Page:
Radio: Weasel words on terror were a holy show in 2015
The year on radio more-or-less started and ended with the same thing: terrorists killing people in France, and know-it-all idiots humming and hawing about it in Ireland. From Charlie Hebdo in January to last month's Paris-wide attacks, the radio punditocracy - in fairness, only some of them - again disgraced themselves. The weasel words, whataboutery, victim-blaming, moral relativism and self-righteous pontificating was truly nauseating.
The other big stories were moves: Ray D'Arcy came home to RTÉ Radio 1, Ryan Tubridy joined him there from 2FM. The latter has been a moderate success, in the sense that Radio 1 was always Tubridy's natural home anyway, and he's continued doing what he was doing.
The jury's still out on D'Arcy, though. His show has been pretty okay, so far, but it still feels… I'm not sure what. A bit flat. Lacking something. You don't get the sense that D'Arcy has fully got into his groove yet, which is surprising for such an experienced broadcaster.
Anton Savage replaced the Kildare man in Today FM's mid-morning slot, thus continuing their (to me) incomprehensible practise of featuring practically no women as presenters. So now all four main stations, at that time, are in the hands of men, from early middle-age to late middle-age.
In January, I suggested Today FM take a punt on the genial Alison Curtis for the D'Arcy slot. What am I saying, take a punt: she'd just increased her own Saturday show's audience by 40pc in the latest JNLR figures. Clearly, she was a good bet; listeners like this woman. But the key word there, I guess, is the last one, so back in your box, Alison.
To be fair, it's not just Today FM: most stations still woefully under-represent women, as revealed by Dr Jane Suiter, co-author of a report on gender balance. And not only as hosts: contributors, interviewees, so-called "experts" - all overwhelmingly male, with Radio 1 the honourable exception.
Newstalk is probably worst; from Monday morning to Friday night it's Man Central. Case in point: Off the Ball, the very good but overstretched sports show, which turns three hours each evening, and around 10 at weekends, into a virtually female-free zone.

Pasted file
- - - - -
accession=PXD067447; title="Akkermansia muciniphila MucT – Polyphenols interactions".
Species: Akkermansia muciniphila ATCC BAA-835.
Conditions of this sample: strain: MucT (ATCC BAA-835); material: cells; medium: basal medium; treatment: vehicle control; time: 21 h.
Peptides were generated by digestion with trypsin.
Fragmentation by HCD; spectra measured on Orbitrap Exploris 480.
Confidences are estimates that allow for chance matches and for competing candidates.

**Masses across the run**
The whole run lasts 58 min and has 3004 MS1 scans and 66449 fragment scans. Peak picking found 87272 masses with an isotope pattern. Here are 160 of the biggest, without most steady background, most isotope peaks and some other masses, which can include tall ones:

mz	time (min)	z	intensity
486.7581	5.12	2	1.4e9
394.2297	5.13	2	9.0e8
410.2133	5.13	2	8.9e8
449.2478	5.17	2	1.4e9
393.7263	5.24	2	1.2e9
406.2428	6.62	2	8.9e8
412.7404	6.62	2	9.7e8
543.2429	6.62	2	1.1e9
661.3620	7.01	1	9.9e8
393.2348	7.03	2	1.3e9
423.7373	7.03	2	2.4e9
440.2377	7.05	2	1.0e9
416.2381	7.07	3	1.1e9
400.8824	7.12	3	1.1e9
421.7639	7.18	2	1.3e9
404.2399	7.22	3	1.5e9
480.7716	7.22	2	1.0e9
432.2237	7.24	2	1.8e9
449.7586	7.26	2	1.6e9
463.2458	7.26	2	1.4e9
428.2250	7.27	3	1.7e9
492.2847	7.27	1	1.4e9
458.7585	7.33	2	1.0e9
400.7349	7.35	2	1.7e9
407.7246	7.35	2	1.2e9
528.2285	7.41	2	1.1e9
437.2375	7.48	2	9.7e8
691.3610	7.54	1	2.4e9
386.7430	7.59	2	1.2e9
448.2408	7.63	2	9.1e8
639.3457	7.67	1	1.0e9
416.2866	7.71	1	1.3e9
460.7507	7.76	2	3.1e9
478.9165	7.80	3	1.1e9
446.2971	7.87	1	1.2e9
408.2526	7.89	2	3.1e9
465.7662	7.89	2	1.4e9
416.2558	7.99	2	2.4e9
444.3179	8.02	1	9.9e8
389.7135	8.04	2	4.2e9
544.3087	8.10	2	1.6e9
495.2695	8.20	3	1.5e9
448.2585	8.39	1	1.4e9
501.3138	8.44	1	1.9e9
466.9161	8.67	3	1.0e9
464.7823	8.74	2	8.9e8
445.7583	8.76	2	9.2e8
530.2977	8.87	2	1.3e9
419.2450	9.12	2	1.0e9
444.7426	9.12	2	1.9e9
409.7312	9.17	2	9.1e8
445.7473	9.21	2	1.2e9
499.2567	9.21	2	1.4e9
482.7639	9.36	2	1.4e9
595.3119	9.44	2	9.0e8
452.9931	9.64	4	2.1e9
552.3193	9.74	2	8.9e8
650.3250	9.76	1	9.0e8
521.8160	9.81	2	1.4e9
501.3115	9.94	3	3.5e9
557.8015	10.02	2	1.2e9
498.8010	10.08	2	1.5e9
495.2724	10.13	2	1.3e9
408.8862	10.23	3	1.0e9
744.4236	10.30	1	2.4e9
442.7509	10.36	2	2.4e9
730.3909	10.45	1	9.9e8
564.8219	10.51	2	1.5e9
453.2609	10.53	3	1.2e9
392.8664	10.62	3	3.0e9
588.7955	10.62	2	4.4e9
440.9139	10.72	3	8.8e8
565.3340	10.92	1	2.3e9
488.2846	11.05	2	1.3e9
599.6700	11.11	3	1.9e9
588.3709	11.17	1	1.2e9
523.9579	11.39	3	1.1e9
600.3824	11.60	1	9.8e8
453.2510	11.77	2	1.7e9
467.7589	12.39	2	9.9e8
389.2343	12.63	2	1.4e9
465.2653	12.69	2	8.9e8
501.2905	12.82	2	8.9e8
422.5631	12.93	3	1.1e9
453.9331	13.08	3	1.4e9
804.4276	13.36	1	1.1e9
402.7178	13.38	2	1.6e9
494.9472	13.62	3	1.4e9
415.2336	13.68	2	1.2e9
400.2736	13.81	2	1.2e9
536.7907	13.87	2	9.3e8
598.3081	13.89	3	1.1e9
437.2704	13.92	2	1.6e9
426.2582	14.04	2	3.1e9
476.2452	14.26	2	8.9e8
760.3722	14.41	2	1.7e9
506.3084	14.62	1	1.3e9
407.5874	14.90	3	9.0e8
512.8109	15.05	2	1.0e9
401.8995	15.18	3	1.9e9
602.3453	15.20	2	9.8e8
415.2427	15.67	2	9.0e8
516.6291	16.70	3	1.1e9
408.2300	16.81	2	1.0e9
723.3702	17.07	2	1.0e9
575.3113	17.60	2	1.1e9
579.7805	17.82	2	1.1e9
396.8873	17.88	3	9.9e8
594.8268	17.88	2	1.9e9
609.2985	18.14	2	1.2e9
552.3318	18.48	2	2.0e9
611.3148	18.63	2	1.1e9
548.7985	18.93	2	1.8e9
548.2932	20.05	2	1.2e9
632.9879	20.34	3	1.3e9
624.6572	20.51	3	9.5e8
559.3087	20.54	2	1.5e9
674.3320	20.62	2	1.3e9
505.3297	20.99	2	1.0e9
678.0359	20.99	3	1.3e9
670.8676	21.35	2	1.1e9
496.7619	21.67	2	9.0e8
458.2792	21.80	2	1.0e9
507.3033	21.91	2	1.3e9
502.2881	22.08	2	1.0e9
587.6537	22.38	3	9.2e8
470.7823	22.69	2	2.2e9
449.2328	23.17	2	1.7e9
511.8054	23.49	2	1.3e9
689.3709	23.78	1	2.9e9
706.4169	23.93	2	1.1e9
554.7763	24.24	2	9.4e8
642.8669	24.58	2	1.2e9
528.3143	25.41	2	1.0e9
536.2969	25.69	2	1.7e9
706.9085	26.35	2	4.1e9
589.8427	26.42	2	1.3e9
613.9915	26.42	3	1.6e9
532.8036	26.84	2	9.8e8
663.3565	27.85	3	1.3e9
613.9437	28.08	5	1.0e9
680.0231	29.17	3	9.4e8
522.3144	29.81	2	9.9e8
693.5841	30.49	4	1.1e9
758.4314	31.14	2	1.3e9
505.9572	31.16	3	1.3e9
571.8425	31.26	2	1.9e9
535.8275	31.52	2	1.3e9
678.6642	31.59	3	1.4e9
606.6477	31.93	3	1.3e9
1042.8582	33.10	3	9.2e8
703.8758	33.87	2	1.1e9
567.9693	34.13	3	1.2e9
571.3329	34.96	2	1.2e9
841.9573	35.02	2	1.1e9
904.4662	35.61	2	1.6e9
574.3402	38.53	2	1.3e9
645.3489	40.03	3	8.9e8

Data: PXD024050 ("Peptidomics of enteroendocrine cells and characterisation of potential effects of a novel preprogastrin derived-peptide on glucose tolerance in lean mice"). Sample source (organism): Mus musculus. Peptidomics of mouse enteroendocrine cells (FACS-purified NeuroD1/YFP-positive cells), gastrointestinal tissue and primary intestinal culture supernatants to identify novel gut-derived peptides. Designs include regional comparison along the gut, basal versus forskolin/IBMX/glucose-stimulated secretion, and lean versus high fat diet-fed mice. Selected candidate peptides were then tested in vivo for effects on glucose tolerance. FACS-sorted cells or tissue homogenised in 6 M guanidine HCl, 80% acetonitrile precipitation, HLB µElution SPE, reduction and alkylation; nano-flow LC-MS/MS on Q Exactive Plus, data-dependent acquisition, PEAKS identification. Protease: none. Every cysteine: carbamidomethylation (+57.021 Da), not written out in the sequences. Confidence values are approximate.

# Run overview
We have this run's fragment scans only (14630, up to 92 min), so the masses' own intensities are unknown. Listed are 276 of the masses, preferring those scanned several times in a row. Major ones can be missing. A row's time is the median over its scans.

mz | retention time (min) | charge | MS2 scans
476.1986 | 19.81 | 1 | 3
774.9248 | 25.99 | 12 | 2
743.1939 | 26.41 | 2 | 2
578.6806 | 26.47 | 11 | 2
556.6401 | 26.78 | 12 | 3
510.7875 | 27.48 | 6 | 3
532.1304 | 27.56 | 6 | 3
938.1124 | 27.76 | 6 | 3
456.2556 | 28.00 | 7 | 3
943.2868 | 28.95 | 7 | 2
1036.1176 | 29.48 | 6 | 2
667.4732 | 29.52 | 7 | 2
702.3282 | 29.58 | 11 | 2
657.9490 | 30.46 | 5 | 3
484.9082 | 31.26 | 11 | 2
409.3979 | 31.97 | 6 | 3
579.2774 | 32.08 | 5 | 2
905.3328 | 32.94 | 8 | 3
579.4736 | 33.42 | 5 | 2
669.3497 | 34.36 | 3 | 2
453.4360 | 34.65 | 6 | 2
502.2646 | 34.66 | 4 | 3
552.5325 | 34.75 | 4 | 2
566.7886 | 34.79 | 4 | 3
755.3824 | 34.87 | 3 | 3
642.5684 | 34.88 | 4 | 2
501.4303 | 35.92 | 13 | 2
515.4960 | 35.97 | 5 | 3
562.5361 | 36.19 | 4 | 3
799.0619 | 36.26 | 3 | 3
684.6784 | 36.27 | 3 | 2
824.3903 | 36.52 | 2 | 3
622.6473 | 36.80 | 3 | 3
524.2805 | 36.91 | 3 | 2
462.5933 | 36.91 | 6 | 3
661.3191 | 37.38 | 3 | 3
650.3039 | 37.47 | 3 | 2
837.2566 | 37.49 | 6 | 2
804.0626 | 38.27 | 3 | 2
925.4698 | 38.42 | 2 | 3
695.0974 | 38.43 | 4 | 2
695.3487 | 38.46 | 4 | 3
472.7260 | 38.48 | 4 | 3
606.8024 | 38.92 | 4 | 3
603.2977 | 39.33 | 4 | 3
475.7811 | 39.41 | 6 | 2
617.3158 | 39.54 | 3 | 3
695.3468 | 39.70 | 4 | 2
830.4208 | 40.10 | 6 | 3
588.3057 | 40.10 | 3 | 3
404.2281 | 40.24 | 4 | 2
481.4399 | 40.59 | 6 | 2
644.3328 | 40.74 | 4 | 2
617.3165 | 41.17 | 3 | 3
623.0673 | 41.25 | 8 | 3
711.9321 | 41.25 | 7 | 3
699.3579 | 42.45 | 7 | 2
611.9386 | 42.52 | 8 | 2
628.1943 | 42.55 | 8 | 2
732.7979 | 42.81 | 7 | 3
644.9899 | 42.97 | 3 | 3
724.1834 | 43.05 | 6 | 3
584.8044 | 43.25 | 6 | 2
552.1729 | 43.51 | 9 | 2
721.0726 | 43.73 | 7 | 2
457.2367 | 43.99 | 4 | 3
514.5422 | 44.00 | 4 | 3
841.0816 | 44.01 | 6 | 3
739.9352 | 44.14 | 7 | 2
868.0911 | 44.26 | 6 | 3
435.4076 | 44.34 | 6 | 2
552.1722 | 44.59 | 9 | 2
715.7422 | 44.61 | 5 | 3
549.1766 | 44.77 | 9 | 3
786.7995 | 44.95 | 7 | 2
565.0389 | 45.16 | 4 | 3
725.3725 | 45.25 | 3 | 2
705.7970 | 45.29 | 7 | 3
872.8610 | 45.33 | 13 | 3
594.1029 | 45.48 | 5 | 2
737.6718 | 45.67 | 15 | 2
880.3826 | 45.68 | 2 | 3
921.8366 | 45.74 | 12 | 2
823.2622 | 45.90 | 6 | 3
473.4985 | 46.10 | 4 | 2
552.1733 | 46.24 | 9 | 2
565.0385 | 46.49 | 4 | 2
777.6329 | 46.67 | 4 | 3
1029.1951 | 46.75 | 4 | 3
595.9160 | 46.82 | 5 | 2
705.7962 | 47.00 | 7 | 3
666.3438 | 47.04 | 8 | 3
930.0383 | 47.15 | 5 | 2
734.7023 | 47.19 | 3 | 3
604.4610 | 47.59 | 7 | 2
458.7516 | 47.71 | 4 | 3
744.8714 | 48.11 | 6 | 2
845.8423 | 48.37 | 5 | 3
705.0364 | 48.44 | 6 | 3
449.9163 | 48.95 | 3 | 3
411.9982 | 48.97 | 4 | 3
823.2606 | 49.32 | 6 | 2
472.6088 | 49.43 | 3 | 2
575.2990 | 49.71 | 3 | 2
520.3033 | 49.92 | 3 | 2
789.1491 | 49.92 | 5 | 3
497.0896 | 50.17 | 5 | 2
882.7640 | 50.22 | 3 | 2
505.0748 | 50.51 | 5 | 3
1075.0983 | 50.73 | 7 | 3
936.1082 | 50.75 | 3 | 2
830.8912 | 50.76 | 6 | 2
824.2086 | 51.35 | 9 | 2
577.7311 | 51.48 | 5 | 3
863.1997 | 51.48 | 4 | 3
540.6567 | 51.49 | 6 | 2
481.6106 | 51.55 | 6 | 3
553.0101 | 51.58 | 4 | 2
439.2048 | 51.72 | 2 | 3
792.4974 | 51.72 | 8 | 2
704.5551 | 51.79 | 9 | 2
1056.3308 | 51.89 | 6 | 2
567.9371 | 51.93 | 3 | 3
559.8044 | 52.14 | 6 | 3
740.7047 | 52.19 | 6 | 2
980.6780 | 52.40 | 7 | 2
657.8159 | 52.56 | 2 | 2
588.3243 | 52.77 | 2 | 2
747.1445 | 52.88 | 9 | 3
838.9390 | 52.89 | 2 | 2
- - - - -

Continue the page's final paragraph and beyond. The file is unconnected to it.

Indeed, "too much sport" was another bugbear of 2015, as it is each year. Look, I get it: sport is handy for filling airtime, and lots of people like it. Hell, I like it. But it's not near as popular as presumed, and definitely doesn't warrant the giant chunks of the schedule set aside for it.
This year was worse than ever, with overkill-levels of coverage for the Rugby World Cup - the sport that everyone supposedly "loves" but nobody actually plays. Meanwhile, the Billy Walsh saga was one of those annoying moments when a silly sporting spat became, for some infantile reason, a hot topic on current affairs shows.
Other irritations this year: the ever-increasing proliferation of stupid, made-up accents; the preposterous lengths broadcasters were forced to go, during the Referendum, to serve spurious dictates about "balance"; and the way radio debate is generally constructed in an adversarial way. Someone once described this kind of media as a "shark tank feeding-frenzy": too much confrontation, not enough conversation.
But that's enough whining; it's Christmas, after all. So what rocked my socks during the last 12 months?
Talking History (Newstalk) was as eclectic and engaging as ever. The same station's Talking Books was great too, though sadly, Radio 1's equally good Book Show seems to have disappeared without trace.
Dave Fanning was a chatty, cheerful presence, and early in the year, delivered one of the best interviews I've ever heard with Bono, which refashioned the U2 motormouth as a thoughtful, likeable guy.
Tony Fenton did similar service for Bono on Today FM, a show aired after his tragically young death. (Our colleague George Byrne, movie reviewer on The Tom Dunne Show, was another radio voice sadly silenced this year.)
There were some good dramas - Matches on Newstalk, Curiosity on Sunshine. Dublin station Near Fm produced a series of excellent, very imaginative programmes - New Perspectives on Irish History, If Ever You Go: a Map of Dublin in Poetry and Song.
Larry Gogan remains a 2FM legend and national treasure. Friday Night Nineties (Today FM) may not be the objectively "best" music show of the year, but it's certainly my favourite.
Liveline is still the voice of the nation, and there were some real "stop everything" moments, for instance Leo Varadkar coming out as gay to Miriam O'Callaghan on Radio 1.
The Sunday Show's 'Cultural Toolbox' (Newstalk) was a lot of fun; meanwhile host Shane Coleman again proved himself the most versatile man on Irish radio, with good showings across a raft of programmes. Incidentally, George Hook will be retiring sooner rather than later; in Coleman, the station has a ready-made replacement. Unless they go for a woman, of course.
Ha! I had you fooled there for a second, didn't I?